Five Reasons to Lead Change

“Some men have thousands of reasons why they cannot do what they want to, when all they need is one reason why they can.”
– Martha Graham


There are hundreds of reasons to take an active role in creating a better world. Here are just five of them.

You find yourself complaining a lot.
You find yourself starting too many sentences with phrases such as, “Why doesn’t somebody” or, “When are they going to.” You are that somebody.

Children depend on you.
Everyone can think of an issue where children are adversely affected through no fault of their own. The world needs to be safe for future generations.

You’re smart.
You know more about the issues that you’re passionate about than most people do. You’ve already got a head start on creating a solution.

Nobody should have to live in fear.
Whether it’s fear of the unknown, fear of failing, or fear of what other people think, fear limits our choices, our options, and our opportunities. You have more courage than you know.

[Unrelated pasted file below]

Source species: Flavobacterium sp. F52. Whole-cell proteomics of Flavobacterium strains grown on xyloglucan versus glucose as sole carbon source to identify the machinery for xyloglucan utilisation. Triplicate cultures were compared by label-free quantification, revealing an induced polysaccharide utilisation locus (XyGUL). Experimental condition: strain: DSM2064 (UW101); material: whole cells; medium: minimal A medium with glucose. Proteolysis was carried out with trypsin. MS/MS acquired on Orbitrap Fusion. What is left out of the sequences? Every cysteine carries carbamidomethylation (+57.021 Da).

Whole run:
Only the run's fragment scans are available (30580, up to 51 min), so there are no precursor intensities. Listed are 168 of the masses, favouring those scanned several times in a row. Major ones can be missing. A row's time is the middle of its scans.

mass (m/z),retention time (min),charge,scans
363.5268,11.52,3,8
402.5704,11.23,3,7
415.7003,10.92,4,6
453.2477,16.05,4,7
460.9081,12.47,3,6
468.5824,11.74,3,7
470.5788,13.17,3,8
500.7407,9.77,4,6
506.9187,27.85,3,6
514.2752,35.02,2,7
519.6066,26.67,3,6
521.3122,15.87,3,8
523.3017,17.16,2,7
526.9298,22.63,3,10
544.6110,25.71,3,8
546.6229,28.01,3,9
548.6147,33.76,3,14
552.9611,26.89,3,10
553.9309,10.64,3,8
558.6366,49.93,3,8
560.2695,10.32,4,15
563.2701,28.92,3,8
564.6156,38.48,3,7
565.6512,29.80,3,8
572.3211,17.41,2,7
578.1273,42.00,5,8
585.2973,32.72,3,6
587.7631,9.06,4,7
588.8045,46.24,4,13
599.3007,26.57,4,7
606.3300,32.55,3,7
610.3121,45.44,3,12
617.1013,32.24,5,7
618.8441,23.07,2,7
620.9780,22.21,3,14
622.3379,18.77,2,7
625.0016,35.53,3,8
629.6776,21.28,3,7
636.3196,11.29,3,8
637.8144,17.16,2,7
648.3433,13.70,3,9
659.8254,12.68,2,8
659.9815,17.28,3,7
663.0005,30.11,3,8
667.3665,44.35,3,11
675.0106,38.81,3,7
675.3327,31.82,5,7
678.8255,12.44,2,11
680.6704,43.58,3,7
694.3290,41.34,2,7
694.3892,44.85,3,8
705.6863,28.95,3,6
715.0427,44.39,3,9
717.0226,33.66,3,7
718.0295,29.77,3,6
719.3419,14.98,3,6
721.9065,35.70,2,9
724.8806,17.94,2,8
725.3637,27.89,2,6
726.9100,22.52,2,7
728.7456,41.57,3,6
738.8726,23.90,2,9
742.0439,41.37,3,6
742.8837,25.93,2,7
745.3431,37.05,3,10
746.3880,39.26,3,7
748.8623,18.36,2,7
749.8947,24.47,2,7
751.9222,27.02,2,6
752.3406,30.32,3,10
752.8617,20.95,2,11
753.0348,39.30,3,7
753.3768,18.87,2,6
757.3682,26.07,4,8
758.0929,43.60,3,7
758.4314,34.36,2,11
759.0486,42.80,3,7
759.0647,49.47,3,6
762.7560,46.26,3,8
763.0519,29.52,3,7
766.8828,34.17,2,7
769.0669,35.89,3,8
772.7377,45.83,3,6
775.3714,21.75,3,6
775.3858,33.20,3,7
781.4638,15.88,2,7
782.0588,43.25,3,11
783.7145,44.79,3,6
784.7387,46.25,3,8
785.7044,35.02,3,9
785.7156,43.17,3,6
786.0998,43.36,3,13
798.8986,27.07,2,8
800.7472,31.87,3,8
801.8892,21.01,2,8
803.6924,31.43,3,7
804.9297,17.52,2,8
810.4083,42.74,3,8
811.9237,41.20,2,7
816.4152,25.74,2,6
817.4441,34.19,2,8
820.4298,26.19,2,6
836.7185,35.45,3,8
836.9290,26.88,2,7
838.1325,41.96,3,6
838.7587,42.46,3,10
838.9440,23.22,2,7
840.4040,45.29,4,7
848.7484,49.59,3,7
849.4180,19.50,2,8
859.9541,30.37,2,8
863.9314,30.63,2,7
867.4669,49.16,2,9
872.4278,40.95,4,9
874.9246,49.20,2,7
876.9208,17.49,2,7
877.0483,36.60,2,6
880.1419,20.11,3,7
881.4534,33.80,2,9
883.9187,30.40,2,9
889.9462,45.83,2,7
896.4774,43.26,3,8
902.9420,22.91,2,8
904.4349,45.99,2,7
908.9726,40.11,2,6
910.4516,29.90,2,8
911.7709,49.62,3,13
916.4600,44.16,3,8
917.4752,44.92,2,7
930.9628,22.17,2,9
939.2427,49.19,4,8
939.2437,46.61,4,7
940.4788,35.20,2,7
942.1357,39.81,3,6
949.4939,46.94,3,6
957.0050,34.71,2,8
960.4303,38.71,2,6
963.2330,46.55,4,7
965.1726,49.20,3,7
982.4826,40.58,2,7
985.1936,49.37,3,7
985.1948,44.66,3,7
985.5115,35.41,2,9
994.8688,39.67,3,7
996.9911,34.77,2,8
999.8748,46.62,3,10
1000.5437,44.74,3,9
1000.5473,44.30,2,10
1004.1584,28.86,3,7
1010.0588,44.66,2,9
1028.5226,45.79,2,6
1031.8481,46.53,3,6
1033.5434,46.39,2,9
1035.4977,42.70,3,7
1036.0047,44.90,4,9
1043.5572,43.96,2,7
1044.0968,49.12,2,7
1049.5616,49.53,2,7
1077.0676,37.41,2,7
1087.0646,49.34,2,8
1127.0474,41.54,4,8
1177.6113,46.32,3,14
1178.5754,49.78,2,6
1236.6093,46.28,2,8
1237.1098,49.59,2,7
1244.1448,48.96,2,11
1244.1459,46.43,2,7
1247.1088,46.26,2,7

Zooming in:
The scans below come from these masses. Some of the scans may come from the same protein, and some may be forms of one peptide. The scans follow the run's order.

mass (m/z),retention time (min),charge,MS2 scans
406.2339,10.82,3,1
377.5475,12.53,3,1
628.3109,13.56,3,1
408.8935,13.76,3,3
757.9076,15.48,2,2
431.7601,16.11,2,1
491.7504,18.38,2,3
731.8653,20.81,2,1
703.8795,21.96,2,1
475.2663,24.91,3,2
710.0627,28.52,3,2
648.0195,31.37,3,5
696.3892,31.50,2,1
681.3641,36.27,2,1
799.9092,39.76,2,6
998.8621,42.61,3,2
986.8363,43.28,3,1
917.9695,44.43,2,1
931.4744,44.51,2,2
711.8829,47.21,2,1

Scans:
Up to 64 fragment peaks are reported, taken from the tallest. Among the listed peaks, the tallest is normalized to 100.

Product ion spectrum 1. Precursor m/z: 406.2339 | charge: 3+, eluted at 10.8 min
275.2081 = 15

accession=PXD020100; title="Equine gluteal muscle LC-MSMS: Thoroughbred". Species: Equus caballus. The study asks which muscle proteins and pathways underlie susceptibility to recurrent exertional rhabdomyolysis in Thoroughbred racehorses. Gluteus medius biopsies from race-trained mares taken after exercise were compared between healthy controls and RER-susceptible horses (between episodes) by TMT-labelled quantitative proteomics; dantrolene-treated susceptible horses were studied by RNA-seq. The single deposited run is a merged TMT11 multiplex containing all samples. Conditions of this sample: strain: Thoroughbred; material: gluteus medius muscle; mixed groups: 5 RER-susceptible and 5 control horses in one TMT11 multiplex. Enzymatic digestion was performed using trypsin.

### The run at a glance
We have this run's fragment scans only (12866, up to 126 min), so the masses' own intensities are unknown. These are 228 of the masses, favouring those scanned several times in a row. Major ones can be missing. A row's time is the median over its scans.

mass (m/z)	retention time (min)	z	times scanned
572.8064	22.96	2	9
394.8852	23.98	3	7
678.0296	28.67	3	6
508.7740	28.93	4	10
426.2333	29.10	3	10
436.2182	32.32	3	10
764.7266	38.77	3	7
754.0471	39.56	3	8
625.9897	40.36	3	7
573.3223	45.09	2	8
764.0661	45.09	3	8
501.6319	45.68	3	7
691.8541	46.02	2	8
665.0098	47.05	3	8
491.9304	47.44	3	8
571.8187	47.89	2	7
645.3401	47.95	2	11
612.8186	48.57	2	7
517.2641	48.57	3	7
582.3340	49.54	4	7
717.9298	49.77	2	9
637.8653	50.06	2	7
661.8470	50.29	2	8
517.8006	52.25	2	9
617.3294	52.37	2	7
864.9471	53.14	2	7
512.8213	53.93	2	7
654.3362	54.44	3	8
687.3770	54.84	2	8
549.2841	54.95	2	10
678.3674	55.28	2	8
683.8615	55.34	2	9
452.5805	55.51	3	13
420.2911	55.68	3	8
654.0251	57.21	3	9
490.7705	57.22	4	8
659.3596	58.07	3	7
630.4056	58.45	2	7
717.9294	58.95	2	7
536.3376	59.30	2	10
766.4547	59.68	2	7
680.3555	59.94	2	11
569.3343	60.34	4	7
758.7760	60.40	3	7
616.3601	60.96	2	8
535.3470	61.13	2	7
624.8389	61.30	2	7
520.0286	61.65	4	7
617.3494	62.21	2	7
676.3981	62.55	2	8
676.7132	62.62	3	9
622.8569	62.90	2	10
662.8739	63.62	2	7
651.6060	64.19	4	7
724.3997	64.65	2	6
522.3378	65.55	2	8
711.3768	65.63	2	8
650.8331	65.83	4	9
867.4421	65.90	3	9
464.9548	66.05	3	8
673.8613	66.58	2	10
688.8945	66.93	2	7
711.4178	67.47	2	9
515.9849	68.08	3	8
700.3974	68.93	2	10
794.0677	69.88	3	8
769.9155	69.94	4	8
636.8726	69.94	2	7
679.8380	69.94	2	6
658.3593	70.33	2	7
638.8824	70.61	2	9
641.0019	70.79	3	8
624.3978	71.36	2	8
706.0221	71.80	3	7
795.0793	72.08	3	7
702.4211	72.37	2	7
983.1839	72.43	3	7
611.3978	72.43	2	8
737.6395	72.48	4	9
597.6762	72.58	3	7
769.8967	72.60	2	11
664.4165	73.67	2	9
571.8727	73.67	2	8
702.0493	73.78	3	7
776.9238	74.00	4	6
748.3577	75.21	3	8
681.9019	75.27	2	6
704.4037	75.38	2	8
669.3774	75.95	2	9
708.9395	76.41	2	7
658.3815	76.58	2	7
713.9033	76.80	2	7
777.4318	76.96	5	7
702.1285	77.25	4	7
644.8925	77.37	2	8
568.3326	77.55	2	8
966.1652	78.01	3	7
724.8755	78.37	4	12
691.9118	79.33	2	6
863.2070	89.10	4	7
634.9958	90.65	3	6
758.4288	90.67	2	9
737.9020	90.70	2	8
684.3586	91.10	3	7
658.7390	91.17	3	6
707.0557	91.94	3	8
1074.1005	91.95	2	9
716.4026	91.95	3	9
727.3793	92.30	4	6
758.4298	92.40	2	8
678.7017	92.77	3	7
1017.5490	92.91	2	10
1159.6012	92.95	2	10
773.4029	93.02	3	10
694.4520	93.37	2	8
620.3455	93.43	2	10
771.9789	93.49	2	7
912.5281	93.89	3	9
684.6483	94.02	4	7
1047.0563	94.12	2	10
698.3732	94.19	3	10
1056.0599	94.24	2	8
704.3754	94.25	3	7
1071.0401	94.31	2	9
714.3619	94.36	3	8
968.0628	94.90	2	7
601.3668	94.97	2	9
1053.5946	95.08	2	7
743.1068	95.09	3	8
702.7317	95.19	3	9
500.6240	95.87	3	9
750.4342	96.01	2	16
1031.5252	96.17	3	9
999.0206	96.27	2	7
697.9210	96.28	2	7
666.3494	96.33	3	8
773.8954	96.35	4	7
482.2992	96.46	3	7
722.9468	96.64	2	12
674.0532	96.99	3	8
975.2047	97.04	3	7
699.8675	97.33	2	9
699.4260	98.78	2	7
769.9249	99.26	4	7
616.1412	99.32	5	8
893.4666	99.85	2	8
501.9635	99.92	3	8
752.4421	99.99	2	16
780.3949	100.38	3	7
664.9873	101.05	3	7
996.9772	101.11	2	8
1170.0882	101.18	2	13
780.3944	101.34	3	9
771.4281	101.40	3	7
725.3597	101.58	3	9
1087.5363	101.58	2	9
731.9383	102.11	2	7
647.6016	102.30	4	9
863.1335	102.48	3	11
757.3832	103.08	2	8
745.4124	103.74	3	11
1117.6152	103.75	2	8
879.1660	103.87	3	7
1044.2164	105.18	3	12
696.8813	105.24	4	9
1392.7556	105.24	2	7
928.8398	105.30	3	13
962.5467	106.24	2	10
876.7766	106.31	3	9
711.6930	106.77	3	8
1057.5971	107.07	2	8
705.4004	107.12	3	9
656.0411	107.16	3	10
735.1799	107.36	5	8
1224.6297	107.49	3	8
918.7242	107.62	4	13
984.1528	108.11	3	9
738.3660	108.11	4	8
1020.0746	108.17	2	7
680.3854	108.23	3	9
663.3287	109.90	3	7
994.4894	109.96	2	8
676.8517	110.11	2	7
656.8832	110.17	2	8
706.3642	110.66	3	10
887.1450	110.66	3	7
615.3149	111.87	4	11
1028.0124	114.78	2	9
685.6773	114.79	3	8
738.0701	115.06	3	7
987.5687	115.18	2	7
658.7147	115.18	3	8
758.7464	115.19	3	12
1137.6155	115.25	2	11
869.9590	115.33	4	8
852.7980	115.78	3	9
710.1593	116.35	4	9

You need to eat, drink, and breathe in order to live.
Despite differences in political ideology, everyone has some fundamental common ground when it comes to life’s necessities. Consider starting with issues that touch these commonalities, and find some unlikely allies.

Like I said, there are hundreds more reasons. Those reasons are connected directly to your most closely held values. You care. How can you not act?


The Fear of Being Called a Radical

image: public domain via pixabay
image: public domain via pixabay

“Seen from the point of view of a lie, the truth is often touted as radical.”

― Mango Wodzak, Destination Eden

One of the realities of organizing people to create social change, is the fact that there are people who would like to see change, but fear being seen as a “radical” for publicly calling for fundamentally different policies from the status quo. That fear is real, and should not be dismissed as a simple lack of commitment. The courage to act is situational.